Now that Warner Bros. announced Wonder Woman's live action portrayal in its Superman/Batman film, the company is finally bringing together its "holy DC superhero trinity" in film.
But the announcement also makes it tough to ignore that the trinity isn't exactly an equal opportunity club. Despite Wonder Woman being one of the best known female superheroes in the world, her character has been constantly passed over by Warner for a solo film, while Superman and Batman have gotten multiple reboots and sequels.
The Wonder Woman appearance in Zack Snyder's Superman/Batman film — along with the possibility of a Justice League movie with other DC heroes — has given weight to arguments for Wonder Woman finally getting a solo film.
Warner Bros. CEO Kevin Tsujihara certainly implied in October that Wonder Woman was a priority for the company when he spoke at an event at USC's Institute of Entertainment Law and Business.
"We need to get Wonder Woman on the big screen or TV," Tsujihara said.
Now that her latest film debut is confirmed, what's to stop Warner from following up with a Wonder Woman solo movie?
It's Not Her — It's Gun-Shy Hollywood
Although a previous successful Wonder Woman TV series (starring Lynda Carter) ran on ABC and later CBS from 1975 to 1979, more recent attempts to adapt the comic book heroine to live action haven't gotten far enough for audiences to see.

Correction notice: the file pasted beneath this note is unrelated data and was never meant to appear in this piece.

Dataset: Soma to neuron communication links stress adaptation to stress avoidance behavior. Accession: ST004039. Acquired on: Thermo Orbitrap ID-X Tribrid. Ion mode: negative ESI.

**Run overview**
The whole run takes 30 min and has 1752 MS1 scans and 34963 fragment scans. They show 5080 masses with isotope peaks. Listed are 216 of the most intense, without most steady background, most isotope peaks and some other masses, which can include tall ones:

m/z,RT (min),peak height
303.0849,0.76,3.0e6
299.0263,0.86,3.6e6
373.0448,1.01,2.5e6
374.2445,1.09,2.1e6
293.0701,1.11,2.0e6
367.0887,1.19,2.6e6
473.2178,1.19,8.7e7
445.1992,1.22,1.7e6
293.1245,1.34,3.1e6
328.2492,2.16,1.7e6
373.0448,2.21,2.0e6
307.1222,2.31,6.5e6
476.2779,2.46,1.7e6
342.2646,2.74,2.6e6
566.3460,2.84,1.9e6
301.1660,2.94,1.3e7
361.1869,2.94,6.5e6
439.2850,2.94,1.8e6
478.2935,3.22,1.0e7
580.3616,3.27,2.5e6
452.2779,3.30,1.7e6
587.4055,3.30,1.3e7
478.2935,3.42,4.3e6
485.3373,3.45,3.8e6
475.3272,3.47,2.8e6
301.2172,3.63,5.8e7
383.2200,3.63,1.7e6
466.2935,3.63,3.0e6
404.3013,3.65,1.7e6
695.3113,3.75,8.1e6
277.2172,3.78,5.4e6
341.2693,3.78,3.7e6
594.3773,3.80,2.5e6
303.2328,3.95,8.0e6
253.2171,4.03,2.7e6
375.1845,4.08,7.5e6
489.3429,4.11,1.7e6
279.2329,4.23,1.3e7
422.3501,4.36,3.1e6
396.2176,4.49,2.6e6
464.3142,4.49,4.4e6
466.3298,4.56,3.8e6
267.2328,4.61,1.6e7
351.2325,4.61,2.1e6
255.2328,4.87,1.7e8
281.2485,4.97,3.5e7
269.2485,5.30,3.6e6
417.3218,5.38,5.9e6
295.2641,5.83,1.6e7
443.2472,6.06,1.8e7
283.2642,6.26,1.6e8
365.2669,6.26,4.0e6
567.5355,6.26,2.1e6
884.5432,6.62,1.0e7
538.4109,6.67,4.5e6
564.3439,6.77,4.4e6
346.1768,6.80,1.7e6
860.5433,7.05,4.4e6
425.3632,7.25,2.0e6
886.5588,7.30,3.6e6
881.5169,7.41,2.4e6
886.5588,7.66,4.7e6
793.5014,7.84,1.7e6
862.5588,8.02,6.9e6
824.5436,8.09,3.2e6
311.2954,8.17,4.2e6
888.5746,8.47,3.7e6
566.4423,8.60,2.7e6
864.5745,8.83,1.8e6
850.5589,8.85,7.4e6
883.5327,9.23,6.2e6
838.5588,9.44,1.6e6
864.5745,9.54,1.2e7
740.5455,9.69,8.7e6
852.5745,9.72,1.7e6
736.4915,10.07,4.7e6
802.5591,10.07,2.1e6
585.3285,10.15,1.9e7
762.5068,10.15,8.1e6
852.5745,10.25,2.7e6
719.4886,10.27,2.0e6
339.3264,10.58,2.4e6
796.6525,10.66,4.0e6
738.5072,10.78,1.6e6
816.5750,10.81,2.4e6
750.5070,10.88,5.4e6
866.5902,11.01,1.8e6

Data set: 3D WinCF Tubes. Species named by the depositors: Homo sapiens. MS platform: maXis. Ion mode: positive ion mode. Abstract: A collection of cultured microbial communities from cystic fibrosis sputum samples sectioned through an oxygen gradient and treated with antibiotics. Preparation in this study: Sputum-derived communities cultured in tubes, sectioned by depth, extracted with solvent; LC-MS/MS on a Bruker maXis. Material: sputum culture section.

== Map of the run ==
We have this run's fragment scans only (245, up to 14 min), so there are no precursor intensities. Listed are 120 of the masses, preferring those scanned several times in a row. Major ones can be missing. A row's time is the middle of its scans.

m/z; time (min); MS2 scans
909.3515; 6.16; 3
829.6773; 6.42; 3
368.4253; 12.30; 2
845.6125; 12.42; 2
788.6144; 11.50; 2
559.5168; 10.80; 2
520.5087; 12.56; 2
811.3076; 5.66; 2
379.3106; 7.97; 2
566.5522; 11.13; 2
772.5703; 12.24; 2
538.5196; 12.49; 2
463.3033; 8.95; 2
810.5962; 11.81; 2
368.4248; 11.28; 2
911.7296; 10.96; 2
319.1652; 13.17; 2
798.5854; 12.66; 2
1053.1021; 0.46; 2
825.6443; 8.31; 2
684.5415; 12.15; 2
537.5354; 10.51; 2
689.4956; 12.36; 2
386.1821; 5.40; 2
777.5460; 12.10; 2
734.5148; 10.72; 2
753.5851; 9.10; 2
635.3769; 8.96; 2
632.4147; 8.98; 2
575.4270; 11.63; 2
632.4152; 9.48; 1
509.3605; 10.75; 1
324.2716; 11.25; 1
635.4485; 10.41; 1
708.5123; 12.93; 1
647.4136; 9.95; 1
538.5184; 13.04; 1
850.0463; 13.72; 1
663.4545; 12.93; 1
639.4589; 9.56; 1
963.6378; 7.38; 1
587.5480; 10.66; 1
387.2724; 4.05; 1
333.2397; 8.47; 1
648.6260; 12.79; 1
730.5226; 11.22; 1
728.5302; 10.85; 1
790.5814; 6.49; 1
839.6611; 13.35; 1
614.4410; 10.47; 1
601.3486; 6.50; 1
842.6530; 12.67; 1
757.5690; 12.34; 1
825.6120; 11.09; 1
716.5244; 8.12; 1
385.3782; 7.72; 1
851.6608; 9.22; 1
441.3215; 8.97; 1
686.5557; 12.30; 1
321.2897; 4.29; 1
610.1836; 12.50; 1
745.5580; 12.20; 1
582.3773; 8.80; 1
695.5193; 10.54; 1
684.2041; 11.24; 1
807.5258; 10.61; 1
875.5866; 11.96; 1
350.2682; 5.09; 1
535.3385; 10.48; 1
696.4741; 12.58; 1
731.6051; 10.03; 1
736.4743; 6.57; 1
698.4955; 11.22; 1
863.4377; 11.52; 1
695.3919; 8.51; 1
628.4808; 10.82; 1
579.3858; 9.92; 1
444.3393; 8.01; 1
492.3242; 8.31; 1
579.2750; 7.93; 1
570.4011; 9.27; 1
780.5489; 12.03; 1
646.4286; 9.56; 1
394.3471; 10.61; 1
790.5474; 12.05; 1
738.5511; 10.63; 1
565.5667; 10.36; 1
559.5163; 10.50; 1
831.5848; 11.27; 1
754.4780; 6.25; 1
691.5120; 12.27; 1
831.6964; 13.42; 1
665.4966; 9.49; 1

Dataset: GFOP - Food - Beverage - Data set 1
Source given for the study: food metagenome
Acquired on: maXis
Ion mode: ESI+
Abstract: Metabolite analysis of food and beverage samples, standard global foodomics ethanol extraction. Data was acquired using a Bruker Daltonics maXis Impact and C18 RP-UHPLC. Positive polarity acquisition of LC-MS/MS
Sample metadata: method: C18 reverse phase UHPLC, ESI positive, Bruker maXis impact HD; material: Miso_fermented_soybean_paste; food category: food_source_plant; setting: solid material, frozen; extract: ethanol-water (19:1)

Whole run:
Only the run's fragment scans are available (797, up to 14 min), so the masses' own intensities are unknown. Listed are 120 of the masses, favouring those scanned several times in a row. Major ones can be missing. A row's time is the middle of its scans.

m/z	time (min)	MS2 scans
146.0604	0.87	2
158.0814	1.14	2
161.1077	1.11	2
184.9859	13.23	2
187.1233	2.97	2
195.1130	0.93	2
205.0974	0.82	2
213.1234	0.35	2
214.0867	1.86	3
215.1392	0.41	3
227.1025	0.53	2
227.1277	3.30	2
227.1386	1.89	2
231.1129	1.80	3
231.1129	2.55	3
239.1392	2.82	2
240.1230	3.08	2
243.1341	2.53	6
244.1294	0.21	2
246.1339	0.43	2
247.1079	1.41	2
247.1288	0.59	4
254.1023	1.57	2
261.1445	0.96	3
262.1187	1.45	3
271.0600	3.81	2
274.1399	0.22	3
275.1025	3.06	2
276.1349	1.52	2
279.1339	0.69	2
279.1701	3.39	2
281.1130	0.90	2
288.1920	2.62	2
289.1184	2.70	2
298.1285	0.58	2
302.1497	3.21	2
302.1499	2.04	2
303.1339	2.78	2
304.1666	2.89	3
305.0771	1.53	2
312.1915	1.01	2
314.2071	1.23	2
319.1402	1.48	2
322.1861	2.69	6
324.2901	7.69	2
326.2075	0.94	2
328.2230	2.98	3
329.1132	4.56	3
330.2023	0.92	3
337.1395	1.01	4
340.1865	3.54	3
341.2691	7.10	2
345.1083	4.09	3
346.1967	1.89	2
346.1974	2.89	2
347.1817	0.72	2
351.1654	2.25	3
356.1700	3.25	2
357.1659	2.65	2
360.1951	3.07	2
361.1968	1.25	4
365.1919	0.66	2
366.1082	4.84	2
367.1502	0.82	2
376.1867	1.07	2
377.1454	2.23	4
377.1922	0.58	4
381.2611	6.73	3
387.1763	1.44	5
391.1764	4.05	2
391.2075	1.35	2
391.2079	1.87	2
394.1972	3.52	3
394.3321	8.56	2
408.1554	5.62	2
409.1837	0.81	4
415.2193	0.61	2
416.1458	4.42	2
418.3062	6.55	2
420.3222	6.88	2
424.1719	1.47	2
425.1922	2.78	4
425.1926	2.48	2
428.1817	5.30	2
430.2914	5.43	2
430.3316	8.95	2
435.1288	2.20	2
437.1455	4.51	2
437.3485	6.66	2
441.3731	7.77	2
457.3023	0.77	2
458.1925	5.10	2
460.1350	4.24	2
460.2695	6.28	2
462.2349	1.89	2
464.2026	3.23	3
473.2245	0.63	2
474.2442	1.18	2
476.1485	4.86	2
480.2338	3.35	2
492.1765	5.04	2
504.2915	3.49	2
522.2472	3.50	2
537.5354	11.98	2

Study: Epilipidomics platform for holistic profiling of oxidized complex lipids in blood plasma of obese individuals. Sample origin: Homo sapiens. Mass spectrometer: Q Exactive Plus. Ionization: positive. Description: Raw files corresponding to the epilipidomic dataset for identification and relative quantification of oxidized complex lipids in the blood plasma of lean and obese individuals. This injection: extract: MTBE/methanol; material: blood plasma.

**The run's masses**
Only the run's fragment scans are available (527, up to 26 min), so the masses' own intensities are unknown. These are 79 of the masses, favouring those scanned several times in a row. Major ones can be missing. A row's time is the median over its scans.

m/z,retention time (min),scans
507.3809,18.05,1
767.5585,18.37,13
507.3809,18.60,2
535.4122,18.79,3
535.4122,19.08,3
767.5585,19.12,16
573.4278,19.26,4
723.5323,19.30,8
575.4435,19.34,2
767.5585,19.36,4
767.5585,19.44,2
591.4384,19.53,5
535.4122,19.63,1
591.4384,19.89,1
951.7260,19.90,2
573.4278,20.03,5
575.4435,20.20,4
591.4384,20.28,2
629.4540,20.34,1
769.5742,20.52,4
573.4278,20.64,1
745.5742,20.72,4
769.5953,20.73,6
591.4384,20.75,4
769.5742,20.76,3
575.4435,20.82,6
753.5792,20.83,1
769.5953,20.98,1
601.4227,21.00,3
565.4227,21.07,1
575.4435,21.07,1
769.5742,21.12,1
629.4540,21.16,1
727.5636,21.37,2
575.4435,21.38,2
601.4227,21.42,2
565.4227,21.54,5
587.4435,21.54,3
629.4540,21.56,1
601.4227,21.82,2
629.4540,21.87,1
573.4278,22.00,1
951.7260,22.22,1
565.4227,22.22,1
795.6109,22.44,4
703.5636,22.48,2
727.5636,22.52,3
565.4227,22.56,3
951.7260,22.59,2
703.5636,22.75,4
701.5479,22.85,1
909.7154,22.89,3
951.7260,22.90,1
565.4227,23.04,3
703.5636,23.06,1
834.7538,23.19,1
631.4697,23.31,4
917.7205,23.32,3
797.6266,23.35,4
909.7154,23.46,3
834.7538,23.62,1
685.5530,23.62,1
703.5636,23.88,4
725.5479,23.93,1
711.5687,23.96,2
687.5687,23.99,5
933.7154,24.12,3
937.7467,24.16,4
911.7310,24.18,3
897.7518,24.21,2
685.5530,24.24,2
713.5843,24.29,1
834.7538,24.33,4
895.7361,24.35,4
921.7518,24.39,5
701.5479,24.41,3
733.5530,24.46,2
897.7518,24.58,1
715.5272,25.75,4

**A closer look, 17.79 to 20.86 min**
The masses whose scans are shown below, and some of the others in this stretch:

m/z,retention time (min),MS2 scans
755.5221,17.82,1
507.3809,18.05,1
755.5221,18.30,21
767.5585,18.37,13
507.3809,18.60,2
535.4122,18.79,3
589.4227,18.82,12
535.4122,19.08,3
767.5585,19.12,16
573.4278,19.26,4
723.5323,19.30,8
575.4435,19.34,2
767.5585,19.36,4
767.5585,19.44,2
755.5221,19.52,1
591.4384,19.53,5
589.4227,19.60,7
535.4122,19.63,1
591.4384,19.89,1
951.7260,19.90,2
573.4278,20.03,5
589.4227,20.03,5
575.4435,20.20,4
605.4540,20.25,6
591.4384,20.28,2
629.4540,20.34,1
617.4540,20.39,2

Perhaps most notable in recent year was Joss Whedon's 2007 screenplay that the Avengers filmmaker said he felt really good about, but Warner apparently didn't. According to Whedon, the screenplay portrayed Wonder Woman as a powerful, godlike character who only learns to understand humanity through a love affair with human Steve Trevor.
Whedon admitted to CraveOnline recently that he still has a sore spot about not being given the chance to bring Wonder Woman to film — particularly now that he was so successful with The Avengers.
“Early on, it’s like grief," he said. "There’s a period of anger where you’re like ‘hey, remember all those times when I told you it would’ve worked? They [Marvel] believed me, and it did!"
There have also been recent Wonder Woman TV shows in development that didn't take off — from a David E. Kelley television pilot in 2011 that went nowhere at NBC, to a slow-moving "prequel" series at The CW called Amazon, which is "still in development."
It seems like, no matter the approach, Hollywood just can't find the right way to translate Wonder Woman to a solo movie — or they're at least gun-shy about the Amazon warrior.
Mark Pedowitz, network president at CW, summed it up well for most people involved in the attempts to develop a solo Wonder Woman project: "We don't want to produce something that doesn't do the franchise justice. It's the trickiest of all the DC characters."
What's the Hang-Up?
But fans are starting to wonder, what's so "tricky" about Wonder Woman?
Sure, she's got a comic book story that involves an isolated island, but the first three minutes of Man of Steel didn't shy away from portraying a distant alien planet, complete with strange costumes and foreign-looking animals. Wonder Woman's island is tame in comparison.
And yes, Wonder Woman has connections to the Greek gods, but they're not central enough to her story to be a necessity. And wait a minute… when's the last time Hollywood shied away from Greek mythology in films? And doesn't Marvel's Thor franchise — now heading toward an inevitable third film (and featuring a villain that fans are begging to see more) — prove there's a way to approach heavy mythology in a grounded way that fans accept?
Let's face it, the core argument against a Wonder Woman solo movie Is that she's a woman. Although internet-based comic fans seem to be practically salivating for a female-centered superhero movie — evidenced by blog post after blog post after blog post — Hollywood has been slow to move on the idea.